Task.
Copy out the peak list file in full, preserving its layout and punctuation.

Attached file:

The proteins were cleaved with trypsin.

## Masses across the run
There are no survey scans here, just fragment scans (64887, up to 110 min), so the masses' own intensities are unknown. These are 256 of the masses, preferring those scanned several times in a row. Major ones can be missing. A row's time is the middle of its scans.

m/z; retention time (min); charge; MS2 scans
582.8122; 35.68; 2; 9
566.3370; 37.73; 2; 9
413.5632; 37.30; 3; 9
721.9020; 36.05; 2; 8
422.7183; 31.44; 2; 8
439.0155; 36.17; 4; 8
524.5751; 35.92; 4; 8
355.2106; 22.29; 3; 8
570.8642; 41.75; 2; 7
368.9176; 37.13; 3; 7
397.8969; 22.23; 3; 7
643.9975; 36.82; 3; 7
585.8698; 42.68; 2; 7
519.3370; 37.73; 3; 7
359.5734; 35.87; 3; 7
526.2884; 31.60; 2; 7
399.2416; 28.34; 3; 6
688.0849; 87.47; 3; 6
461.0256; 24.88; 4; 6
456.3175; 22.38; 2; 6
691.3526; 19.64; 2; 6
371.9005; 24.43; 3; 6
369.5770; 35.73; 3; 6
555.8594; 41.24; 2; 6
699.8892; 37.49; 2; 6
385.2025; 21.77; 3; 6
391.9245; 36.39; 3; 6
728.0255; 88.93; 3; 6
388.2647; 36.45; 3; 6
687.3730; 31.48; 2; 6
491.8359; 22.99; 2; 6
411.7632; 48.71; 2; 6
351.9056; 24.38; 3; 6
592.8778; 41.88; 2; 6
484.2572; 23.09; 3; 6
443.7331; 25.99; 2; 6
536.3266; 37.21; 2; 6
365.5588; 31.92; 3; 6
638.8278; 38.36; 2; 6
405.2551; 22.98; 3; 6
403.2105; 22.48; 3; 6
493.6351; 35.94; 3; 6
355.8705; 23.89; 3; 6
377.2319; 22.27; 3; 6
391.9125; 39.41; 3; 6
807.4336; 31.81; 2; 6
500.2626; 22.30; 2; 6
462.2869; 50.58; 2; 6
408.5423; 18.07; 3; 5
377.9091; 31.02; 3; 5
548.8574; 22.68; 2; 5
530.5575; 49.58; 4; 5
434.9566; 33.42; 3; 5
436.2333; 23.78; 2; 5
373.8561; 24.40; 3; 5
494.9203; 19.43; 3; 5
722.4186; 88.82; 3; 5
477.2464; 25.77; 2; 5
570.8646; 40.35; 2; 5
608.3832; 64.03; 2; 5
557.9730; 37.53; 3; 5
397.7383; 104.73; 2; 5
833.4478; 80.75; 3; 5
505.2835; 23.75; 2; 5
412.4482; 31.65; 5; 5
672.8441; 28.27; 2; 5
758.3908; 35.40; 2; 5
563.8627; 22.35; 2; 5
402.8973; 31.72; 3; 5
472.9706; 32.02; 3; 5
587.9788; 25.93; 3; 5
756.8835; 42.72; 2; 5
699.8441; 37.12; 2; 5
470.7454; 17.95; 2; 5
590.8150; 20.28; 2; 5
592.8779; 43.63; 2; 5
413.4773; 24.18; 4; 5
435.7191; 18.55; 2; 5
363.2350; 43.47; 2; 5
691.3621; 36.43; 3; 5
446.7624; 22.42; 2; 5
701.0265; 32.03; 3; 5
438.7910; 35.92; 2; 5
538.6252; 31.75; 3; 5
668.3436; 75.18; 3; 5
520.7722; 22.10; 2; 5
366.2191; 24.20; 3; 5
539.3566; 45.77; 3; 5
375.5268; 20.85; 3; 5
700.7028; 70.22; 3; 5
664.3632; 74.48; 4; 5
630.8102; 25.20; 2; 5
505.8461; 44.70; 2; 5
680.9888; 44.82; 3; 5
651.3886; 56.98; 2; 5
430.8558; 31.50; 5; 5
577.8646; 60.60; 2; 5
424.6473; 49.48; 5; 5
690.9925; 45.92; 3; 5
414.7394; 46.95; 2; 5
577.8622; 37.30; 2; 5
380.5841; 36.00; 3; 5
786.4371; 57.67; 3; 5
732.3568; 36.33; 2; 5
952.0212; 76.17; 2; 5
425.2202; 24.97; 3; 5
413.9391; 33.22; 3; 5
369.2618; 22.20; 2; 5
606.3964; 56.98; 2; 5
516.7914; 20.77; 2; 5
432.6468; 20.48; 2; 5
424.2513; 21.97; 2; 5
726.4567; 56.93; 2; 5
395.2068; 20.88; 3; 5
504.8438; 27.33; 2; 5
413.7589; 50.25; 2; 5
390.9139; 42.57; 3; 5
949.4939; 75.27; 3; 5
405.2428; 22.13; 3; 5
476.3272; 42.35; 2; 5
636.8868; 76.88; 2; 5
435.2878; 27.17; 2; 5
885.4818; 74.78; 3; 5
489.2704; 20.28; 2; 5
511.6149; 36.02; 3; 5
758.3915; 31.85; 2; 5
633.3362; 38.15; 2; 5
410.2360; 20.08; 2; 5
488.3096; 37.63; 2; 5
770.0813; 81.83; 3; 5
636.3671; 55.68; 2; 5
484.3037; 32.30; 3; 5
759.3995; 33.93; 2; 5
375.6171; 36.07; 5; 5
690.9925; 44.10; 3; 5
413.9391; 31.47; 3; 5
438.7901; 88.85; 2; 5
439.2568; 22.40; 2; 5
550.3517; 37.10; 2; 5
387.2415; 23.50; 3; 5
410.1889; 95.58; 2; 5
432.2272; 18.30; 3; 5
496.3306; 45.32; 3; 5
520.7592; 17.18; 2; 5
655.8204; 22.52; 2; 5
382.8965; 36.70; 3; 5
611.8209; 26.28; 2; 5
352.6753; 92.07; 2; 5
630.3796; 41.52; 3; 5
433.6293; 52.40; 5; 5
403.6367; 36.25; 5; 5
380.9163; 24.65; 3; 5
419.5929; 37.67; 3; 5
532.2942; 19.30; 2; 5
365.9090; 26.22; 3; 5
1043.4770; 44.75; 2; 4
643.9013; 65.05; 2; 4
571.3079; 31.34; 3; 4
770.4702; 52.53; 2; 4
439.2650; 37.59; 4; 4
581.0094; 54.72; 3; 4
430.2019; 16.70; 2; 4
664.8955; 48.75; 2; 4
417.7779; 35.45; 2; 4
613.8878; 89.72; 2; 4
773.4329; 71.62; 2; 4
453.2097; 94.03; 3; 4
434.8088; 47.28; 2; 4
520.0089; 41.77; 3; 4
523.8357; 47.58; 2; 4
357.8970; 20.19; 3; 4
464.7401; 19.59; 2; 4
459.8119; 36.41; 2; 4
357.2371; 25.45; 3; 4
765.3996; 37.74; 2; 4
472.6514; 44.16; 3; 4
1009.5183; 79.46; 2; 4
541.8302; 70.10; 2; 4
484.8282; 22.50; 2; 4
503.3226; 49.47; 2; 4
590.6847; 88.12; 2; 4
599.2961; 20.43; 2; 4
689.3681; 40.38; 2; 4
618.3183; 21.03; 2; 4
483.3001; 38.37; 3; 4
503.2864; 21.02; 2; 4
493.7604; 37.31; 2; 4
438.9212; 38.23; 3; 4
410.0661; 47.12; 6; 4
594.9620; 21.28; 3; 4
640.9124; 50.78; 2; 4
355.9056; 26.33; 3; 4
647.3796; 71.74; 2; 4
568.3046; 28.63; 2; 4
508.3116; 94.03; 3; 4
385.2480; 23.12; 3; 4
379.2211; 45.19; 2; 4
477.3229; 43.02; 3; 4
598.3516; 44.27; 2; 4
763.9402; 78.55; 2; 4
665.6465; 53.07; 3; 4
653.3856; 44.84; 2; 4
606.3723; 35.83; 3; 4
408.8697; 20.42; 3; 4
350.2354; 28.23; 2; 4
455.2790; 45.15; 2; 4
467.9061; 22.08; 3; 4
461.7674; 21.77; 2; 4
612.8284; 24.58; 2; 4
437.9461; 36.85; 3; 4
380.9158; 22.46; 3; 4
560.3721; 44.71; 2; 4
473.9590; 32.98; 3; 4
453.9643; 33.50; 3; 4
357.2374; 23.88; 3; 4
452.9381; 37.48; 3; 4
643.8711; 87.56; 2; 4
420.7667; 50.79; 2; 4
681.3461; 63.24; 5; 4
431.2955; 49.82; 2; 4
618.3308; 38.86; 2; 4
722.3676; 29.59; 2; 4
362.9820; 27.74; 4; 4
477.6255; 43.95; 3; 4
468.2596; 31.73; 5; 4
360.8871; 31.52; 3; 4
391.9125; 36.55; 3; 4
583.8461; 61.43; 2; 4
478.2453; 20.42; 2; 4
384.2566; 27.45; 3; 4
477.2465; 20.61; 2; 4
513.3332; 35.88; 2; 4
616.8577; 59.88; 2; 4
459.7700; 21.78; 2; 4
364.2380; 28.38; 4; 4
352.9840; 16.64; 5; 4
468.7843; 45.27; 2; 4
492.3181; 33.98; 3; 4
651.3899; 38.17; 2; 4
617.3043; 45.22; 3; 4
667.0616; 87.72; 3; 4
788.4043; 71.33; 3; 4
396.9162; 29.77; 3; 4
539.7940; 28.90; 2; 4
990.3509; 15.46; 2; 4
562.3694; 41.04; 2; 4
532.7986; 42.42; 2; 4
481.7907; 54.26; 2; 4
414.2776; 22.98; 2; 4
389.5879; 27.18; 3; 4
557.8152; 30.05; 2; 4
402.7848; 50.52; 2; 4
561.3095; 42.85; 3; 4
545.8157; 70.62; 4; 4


The proteins were cleaved with trypsin.

## Masses across the run
There are no survey scans here, just fragment scans (64887, up to 110 min), so the masses' own intensities are unknown. These are 256 of the masses, preferring those scanned several times in a row. Major ones can be missing. A row's time is the middle of its scans.

m/z; retention time (min); charge; MS2 scans
582.8122; 35.68; 2; 9
566.3370; 37.73; 2; 9
413.5632; 37.30; 3; 9
721.9020; 36.05; 2; 8
422.7183; 31.44; 2; 8
439.0155; 36.17; 4; 8
524.5751; 35.92; 4; 8
355.2106; 22.29; 3; 8
570.8642; 41.75; 2; 7
368.9176; 37.13; 3; 7
397.8969; 22.23; 3; 7
643.9975; 36.82; 3; 7
585.8698; 42.68; 2; 7
519.3370; 37.73; 3; 7
359.5734; 35.87; 3; 7
526.2884; 31.60; 2; 7
399.2416; 28.34; 3; 6
688.0849; 87.47; 3; 6
461.0256; 24.88; 4; 6
456.3175; 22.38; 2; 6
691.3526; 19.64; 2; 6
371.9005; 24.43; 3; 6
369.5770; 35.73; 3; 6
555.8594; 41.24; 2; 6
699.8892; 37.49; 2; 6
385.2025; 21.77; 3; 6
391.9245; 36.39; 3; 6
728.0255; 88.93; 3; 6
388.2647; 36.45; 3; 6
687.3730; 31.48; 2; 6
491.8359; 22.99; 2; 6
411.7632; 48.71; 2; 6
351.9056; 24.38; 3; 6
592.8778; 41.88; 2; 6
484.2572; 23.09; 3; 6
443.7331; 25.99; 2; 6
536.3266; 37.21; 2; 6
365.5588; 31.92; 3; 6
638.8278; 38.36; 2; 6
405.2551; 22.98; 3; 6
403.2105; 22.48; 3; 6
493.6351; 35.94; 3; 6
355.8705; 23.89; 3; 6
377.2319; 22.27; 3; 6
391.9125; 39.41; 3; 6
807.4336; 31.81; 2; 6
500.2626; 22.30; 2; 6
462.2869; 50.58; 2; 6
408.5423; 18.07; 3; 5
377.9091; 31.02; 3; 5
548.8574; 22.68; 2; 5
530.5575; 49.58; 4; 5
434.9566; 33.42; 3; 5
436.2333; 23.78; 2; 5
373.8561; 24.40; 3; 5
494.9203; 19.43; 3; 5
722.4186; 88.82; 3; 5
477.2464; 25.77; 2; 5
570.8646; 40.35; 2; 5
608.3832; 64.03; 2; 5
557.9730; 37.53; 3; 5
397.7383; 104.73; 2; 5
833.4478; 80.75; 3; 5
505.2835; 23.75; 2; 5
412.4482; 31.65; 5; 5
672.8441; 28.27; 2; 5
758.3908; 35.40; 2; 5
563.8627; 22.35; 2; 5
402.8973; 31.72; 3; 5
472.9706; 32.02; 3; 5
587.9788; 25.93; 3; 5
756.8835; 42.72; 2; 5
699.8441; 37.12; 2; 5
470.7454; 17.95; 2; 5
590.8150; 20.28; 2; 5
592.8779; 43.63; 2; 5
413.4773; 24.18; 4; 5
435.7191; 18.55; 2; 5
363.2350; 43.47; 2; 5
691.3621; 36.43; 3; 5
446.7624; 22.42; 2; 5
701.0265; 32.03; 3; 5
438.7910; 35.92; 2; 5
538.6252; 31.75; 3; 5
668.3436; 75.18; 3; 5
520.7722; 22.10; 2; 5
366.2191; 24.20; 3; 5
539.3566; 45.77; 3; 5
375.5268; 20.85; 3; 5
700.7028; 70.22; 3; 5
664.3632; 74.48; 4; 5
630.8102; 25.20; 2; 5
505.8461; 44.70; 2; 5
680.9888; 44.82; 3; 5
651.3886; 56.98; 2; 5
430.8558; 31.50; 5; 5
577.8646; 60.60; 2; 5
424.6473; 49.48; 5; 5
690.9925; 45.92; 3; 5
414.7394; 46.95; 2; 5
577.8622; 37.30; 2; 5
380.5841; 36.00; 3; 5
786.4371; 57.67; 3; 5
732.3568; 36.33; 2; 5
952.0212; 76.17; 2; 5
425.2202; 24.97; 3; 5
413.9391; 33.22; 3; 5
369.2618; 22.20; 2; 5
606.3964; 56.98; 2; 5
516.7914; 20.77; 2; 5
432.6468; 20.48; 2; 5
424.2513; 21.97; 2; 5
726.4567; 56.93; 2; 5
395.2068; 20.88; 3; 5
504.8438; 27.33; 2; 5
413.7589; 50.25; 2; 5
390.9139; 42.57; 3; 5
949.4939; 75.27; 3; 5
405.2428; 22.13; 3; 5
476.3272; 42.35; 2; 5
636.8868; 76.88; 2; 5
435.2878; 27.17; 2; 5
885.4818; 74.78; 3; 5
489.2704; 20.28; 2; 5
511.6149; 36.02; 3; 5
758.3915; 31.85; 2; 5
633.3362; 38.15; 2; 5
410.2360; 20.08; 2; 5
488.3096; 37.63; 2; 5
770.0813; 81.83; 3; 5
636.3671; 55.68; 2; 5
484.3037; 32.30; 3; 5
759.3995; 33.93; 2; 5
375.6171; 36.07; 5; 5
690.9925; 44.10; 3; 5
413.9391; 31.47; 3; 5
438.7901; 88.85; 2; 5
439.2568; 22.40; 2; 5
550.3517; 37.10; 2; 5
387.2415; 23.50; 3; 5
410.1889; 95.58; 2; 5
432.2272; 18.30; 3; 5
496.3306; 45.32; 3; 5
520.7592; 17.18; 2; 5
655.8204; 22.52; 2; 5
382.8965; 36.70; 3; 5
611.8209; 26.28; 2; 5
352.6753; 92.07; 2; 5
630.3796; 41.52; 3; 5
433.6293; 52.40; 5; 5
403.6367; 36.25; 5; 5
380.9163; 24.65; 3; 5
419.5929; 37.67; 3; 5
532.2942; 19.30; 2; 5
365.9090; 26.22; 3; 5
1043.4770; 44.75; 2; 4
643.9013; 65.05; 2; 4
571.3079; 31.34; 3; 4
770.4702; 52.53; 2; 4
439.2650; 37.59; 4; 4
581.0094; 54.72; 3; 4
430.2019; 16.70; 2; 4
664.8955; 48.75; 2; 4
417.7779; 35.45; 2; 4
613.8878; 89.72; 2; 4
773.4329; 71.62; 2; 4
453.2097; 94.03; 3; 4
434.8088; 47.28; 2; 4
520.0089; 41.77; 3; 4
523.8357; 47.58; 2; 4
357.8970; 20.19; 3; 4
464.7401; 19.59; 2; 4
459.8119; 36.41; 2; 4
357.2371; 25.45; 3; 4
765.3996; 37.74; 2; 4
472.6514; 44.16; 3; 4
1009.5183; 79.46; 2; 4
541.8302; 70.10; 2; 4
484.8282; 22.50; 2; 4
503.3226; 49.47; 2; 4
590.6847; 88.12; 2; 4
599.2961; 20.43; 2; 4
689.3681; 40.38; 2; 4
618.3183; 21.03; 2; 4
483.3001; 38.37; 3; 4
503.2864; 21.02; 2; 4
493.7604; 37.31; 2; 4
438.9212; 38.23; 3; 4
410.0661; 47.12; 6; 4
594.9620; 21.28; 3; 4
640.9124; 50.78; 2; 4
355.9056; 26.33; 3; 4
647.3796; 71.74; 2; 4
568.3046; 28.63; 2; 4
508.3116; 94.03; 3; 4
385.2480; 23.12; 3; 4
379.2211; 45.19; 2; 4
477.3229; 43.02; 3; 4
598.3516; 44.27; 2; 4
763.9402; 78.55; 2; 4
665.6465; 53.07; 3; 4
653.3856; 44.84; 2; 4
606.3723; 35.83; 3; 4
408.8697; 20.42; 3; 4
350.2354; 28.23; 2; 4
455.2790; 45.15; 2; 4
467.9061; 22.08; 3; 4
461.7674; 21.77; 2; 4
612.8284; 24.58; 2; 4
437.9461; 36.85; 3; 4
380.9158; 22.46; 3; 4
560.3721; 44.71; 2; 4
473.9590; 32.98; 3; 4
453.9643; 33.50; 3; 4
357.2374; 23.88; 3; 4
452.9381; 37.48; 3; 4
643.8711; 87.56; 2; 4
420.7667; 50.79; 2; 4
681.3461; 63.24; 5; 4
431.2955; 49.82; 2; 4
618.3308; 38.86; 2; 4
722.3676; 29.59; 2; 4
362.9820; 27.74; 4; 4
477.6255; 43.95; 3; 4
468.2596; 31.73; 5; 4
360.8871; 31.52; 3; 4
391.9125; 36.55; 3; 4
583.8461; 61.43; 2; 4
478.2453; 20.42; 2; 4
384.2566; 27.45; 3; 4
477.2465; 20.61; 2; 4
513.3332; 35.88; 2; 4
616.8577; 59.88; 2; 4
459.7700; 21.78; 2; 4
364.2380; 28.38; 4; 4
352.9840; 16.64; 5; 4
468.7843; 45.27; 2; 4
492.3181; 33.98; 3; 4
651.3899; 38.17; 2; 4
617.3043; 45.22; 3; 4
667.0616; 87.72; 3; 4
788.4043; 71.33; 3; 4
396.9162; 29.77; 3; 4
539.7940; 28.90; 2; 4
990.3509; 15.46; 2; 4
562.3694; 41.04; 2; 4
532.7986; 42.42; 2; 4
481.7907; 54.26; 2; 4
414.2776; 22.98; 2; 4
389.5879; 27.18; 3; 4
557.8152; 30.05; 2; 4
402.7848; 50.52; 2; 4
561.3095; 42.85; 3; 4
545.8157; 70.62; 4; 4